It's nearing the end of August and along with it—summer break. Though the beginning of those pesky college courses are around the corner, that doesn't mean you have to completely ditch summer. You can now buy a T-shirt I designed to remember the joyous wonders of summer on Cotton Bureau! The sale is for a limited time, but the spirit of summer shouldn't be.
Personally, it’s hard to stay hyped about personal projects. You write down a great idea for an app in your Moleskine, stoked at the potential app names and array of wireframes ready to exit your mind. As you get ready to throw down some sketches, you realize that it's 2am on a weekday or you need groceries from a market several blocks away. No worries, you'll do those sketches later. But then you have a long workday or a lengthy catch-up with friends, and these daily aspects deplete you and your time while you continuously put aside that app idea for another day. Eventually the potential app you were once excited for gathers enough dust, you move it to your mental creaky attic as it becomes a forgotten remnant of the past.
It's a tragedy that happens all too often to me and other creatives I've talked to. We go from a rewarding productivity run to a saddening rut, not because we're tapped out of ideas but because we're exhausted. Physically, mentally, and sometimes emotionally, we tire out (we're all people) as we lose pep. Rather than focus on finding a personal charging station or power through exhaustion, preserve that energy like there's a drought. It's easier to manage your energy, and the more you manage, the better your chances of getting those personal projects done. Jessica Hische has some great thoughts on scheduling and time management, but if you want other thoughts, here's my advice on how to stay hyped:
Have some “me” time. It’s important to reserve some time for yourself and hone in on that project. Ideally, that personal project shouldn't feel like work. If it does, do something else for a bit. It’ll help clear and rest your mind, which is as important as eating meals or paying bills. If you're more on the forgetful side, reserve some time slots on Google Calendar.
Plug in your headphones. Pump up the jam. I listen to Waka Flocka whenever I need to whip up handlettering, and for longer design sessions (like web design) I play the entire Kanye West discography. Design feels effortless when you're in a groove. Even podcasts help flex my critical thinking muscles if I'm stuck on a concept.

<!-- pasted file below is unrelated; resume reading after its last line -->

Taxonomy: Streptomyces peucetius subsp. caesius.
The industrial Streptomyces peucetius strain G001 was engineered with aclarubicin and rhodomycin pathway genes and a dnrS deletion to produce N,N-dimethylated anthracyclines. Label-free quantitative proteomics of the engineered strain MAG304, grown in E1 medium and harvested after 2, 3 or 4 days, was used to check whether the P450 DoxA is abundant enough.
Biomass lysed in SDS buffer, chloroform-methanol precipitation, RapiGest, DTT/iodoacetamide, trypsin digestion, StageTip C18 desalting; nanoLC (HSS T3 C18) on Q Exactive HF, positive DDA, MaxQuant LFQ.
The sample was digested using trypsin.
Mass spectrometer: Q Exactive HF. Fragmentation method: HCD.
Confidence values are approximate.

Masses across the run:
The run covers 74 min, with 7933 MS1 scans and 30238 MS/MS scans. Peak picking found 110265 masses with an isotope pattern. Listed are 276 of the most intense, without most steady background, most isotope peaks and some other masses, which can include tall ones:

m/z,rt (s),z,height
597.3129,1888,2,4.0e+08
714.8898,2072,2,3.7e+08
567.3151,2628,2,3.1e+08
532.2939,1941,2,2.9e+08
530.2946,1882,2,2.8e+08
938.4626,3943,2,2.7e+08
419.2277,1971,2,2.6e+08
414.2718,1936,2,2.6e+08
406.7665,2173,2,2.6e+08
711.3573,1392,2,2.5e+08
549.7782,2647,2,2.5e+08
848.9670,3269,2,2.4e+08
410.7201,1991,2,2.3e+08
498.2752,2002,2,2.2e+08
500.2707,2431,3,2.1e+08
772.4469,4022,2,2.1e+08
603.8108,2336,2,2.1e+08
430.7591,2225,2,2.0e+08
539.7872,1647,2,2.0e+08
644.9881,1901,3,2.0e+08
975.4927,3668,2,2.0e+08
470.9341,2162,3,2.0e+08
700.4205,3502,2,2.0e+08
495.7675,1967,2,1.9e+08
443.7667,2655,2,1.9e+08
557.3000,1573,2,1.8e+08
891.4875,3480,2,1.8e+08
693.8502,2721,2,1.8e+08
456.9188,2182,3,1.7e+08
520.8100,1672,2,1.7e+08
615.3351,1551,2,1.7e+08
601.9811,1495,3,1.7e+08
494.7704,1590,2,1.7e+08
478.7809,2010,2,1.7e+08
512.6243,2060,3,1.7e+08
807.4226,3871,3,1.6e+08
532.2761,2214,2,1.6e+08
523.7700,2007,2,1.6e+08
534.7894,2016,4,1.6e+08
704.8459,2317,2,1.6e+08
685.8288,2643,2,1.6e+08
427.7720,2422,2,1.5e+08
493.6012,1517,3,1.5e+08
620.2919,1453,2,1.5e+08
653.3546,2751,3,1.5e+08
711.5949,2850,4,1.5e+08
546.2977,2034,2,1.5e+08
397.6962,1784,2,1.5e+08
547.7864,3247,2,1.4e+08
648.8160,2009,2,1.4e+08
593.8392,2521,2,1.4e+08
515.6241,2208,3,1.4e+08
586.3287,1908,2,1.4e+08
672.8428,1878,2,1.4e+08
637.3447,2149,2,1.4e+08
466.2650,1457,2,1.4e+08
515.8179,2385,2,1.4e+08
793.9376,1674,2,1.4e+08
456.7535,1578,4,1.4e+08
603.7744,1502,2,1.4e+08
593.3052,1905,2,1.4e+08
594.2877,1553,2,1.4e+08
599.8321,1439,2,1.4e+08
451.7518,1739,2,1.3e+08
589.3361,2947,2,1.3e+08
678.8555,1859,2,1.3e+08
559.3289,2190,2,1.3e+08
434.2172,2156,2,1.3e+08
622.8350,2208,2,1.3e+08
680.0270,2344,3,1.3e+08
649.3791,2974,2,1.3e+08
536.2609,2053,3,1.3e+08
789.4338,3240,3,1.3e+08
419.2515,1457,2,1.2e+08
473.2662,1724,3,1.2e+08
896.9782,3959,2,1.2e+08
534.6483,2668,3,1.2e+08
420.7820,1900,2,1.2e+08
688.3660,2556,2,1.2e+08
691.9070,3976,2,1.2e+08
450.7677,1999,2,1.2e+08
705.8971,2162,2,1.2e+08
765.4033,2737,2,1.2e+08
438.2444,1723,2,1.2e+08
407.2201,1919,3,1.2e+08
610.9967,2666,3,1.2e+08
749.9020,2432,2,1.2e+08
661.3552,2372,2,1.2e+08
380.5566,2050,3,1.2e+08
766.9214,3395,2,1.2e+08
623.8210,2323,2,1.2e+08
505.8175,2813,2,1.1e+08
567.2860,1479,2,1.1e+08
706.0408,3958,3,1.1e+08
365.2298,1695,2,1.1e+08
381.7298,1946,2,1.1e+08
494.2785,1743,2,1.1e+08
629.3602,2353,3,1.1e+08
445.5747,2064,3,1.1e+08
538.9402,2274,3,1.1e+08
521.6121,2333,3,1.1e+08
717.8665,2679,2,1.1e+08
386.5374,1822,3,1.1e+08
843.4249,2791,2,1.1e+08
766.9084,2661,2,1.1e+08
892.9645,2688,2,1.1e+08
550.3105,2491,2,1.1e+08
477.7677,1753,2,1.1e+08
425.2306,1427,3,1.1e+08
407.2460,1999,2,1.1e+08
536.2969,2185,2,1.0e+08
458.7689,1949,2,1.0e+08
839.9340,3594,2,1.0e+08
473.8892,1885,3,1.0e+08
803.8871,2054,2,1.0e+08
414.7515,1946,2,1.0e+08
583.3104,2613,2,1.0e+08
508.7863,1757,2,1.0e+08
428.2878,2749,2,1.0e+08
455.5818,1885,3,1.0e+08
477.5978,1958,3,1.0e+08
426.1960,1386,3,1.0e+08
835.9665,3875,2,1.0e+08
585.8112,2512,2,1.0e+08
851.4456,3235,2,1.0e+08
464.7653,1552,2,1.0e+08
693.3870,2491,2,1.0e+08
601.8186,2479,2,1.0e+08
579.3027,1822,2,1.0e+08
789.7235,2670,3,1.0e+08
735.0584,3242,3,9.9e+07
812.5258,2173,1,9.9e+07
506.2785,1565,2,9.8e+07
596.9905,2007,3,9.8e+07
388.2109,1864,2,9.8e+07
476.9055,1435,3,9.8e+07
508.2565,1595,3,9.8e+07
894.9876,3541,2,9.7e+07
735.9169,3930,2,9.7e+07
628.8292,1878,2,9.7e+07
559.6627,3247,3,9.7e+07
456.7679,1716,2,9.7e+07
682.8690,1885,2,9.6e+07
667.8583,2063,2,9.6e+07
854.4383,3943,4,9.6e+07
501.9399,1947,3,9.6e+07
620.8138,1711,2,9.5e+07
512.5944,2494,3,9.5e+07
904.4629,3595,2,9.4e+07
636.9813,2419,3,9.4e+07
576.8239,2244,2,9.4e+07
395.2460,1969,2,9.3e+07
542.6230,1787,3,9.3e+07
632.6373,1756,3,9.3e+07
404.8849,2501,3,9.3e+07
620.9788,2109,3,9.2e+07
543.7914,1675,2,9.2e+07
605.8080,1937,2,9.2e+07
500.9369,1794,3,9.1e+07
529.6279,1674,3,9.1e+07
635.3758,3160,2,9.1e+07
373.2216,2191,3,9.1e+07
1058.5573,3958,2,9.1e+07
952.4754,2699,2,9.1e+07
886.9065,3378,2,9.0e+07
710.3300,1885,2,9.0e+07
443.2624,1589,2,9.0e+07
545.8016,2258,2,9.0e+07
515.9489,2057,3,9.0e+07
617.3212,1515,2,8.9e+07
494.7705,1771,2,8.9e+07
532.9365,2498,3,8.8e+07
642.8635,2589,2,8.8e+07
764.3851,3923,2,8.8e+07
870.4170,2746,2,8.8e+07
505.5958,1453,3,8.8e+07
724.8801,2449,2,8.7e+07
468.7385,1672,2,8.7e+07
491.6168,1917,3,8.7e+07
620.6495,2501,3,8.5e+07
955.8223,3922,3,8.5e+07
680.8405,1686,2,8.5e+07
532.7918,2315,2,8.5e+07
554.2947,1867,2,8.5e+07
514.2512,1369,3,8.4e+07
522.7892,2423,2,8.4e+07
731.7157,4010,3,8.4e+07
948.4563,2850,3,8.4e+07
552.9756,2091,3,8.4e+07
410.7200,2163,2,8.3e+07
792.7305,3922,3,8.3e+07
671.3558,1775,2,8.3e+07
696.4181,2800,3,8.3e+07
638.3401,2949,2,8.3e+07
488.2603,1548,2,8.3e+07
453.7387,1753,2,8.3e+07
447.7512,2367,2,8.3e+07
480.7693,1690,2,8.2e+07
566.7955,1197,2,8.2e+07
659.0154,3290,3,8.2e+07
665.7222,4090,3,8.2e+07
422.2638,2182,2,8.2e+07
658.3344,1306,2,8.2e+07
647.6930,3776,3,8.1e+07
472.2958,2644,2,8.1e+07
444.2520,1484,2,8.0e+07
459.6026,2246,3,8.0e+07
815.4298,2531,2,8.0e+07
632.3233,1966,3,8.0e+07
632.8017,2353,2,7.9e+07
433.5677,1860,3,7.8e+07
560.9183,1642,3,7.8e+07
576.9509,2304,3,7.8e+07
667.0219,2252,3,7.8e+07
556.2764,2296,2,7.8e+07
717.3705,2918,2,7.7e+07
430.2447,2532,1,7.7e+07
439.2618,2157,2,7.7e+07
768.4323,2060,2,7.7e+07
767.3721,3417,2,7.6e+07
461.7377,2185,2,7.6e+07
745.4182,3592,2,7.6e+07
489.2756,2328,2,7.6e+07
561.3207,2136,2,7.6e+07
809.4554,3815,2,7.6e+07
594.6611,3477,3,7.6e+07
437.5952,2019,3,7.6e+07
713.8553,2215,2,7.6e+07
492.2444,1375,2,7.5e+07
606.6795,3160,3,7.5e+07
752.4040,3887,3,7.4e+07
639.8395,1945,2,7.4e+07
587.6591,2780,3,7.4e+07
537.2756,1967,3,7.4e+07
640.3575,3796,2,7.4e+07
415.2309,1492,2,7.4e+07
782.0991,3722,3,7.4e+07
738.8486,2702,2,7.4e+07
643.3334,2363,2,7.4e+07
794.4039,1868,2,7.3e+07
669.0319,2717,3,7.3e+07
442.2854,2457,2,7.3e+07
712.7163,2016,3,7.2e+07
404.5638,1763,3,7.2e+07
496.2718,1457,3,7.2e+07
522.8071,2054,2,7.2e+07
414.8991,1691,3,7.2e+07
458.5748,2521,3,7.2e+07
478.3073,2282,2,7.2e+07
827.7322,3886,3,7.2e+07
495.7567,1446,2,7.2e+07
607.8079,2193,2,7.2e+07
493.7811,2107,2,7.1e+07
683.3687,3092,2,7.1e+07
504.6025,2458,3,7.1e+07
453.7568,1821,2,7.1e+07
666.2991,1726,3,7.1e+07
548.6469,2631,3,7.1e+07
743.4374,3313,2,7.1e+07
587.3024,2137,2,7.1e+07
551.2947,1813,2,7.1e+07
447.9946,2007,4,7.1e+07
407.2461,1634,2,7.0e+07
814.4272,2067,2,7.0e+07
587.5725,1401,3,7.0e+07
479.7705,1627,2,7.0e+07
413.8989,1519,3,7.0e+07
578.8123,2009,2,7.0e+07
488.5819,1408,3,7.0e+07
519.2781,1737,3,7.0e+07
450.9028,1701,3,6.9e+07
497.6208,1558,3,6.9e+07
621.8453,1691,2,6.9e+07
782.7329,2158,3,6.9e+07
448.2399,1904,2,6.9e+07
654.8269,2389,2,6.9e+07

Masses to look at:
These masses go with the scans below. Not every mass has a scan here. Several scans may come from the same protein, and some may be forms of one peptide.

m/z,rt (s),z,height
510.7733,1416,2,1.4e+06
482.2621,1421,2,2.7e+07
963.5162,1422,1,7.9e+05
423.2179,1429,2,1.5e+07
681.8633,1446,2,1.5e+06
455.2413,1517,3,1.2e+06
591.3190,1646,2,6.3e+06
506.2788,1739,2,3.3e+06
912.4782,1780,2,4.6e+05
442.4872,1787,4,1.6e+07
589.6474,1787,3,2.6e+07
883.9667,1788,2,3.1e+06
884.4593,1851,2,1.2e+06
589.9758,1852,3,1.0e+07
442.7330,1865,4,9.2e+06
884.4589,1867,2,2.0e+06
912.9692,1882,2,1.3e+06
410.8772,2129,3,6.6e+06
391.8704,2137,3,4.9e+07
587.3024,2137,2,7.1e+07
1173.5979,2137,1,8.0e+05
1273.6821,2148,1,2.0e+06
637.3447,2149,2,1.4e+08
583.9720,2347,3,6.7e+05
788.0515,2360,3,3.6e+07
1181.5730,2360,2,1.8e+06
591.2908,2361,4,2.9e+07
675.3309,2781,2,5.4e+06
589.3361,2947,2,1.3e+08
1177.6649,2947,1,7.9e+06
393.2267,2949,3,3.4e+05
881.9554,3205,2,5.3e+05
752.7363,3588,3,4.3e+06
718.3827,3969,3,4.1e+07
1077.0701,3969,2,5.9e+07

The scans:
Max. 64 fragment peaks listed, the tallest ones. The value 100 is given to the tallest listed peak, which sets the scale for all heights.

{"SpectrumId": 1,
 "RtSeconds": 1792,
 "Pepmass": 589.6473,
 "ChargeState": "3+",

Don’t be a Yes Man. It’s silly to state the obvious, but don’t feel obligated to say yes all the time. If you do, you’ll be piling on more food than you can chew, and that introduces unnecessary stress into your life. Be efficient and happy: focus on what works for you.
It's official. After a jam-packed July crammed with badge-making, pixel-pushing, fresh groceries and West Coast adjustments, I can put the one-month milestone at Majorminor under my belt. Truth be told, my time at Majorminor has been everything I thought it would be: a tight-knit studio culture with interesting hands-on projects, feedback sessions, pop culture convos, and talented studiomates, similar to FAC314 (shoutout to my UFGD 2014 fam). I'm proud to work on projects I can get excited about, and I'm fortunate to be in a place where I do what I love as a living. And in a couple months, I'll be stoked to see websites I've had a hand in come to life. In some ways, this new chapter in my life feels like an extension of my time at UF, with late nights being replaced by enticing amenities like free organic coffee and draft beer. Instead of enduring coursework, I spend my spare time exploring San Francisco and capturing its many offerings through Instagram. Though real world responsibilities remind me that this is the beginning of adulthood, reality is that I'm excited for the future.
For those graphic design students entering the last year of college, don't be afraid to make the big move to a job you want, whether it's in San Francisco or New York City. Even though there's a bit of planning involved, especially with apartment hunting, the effort will be worth it. If you're worried about finances, also keep in mind some companies offer to pay for your relocation.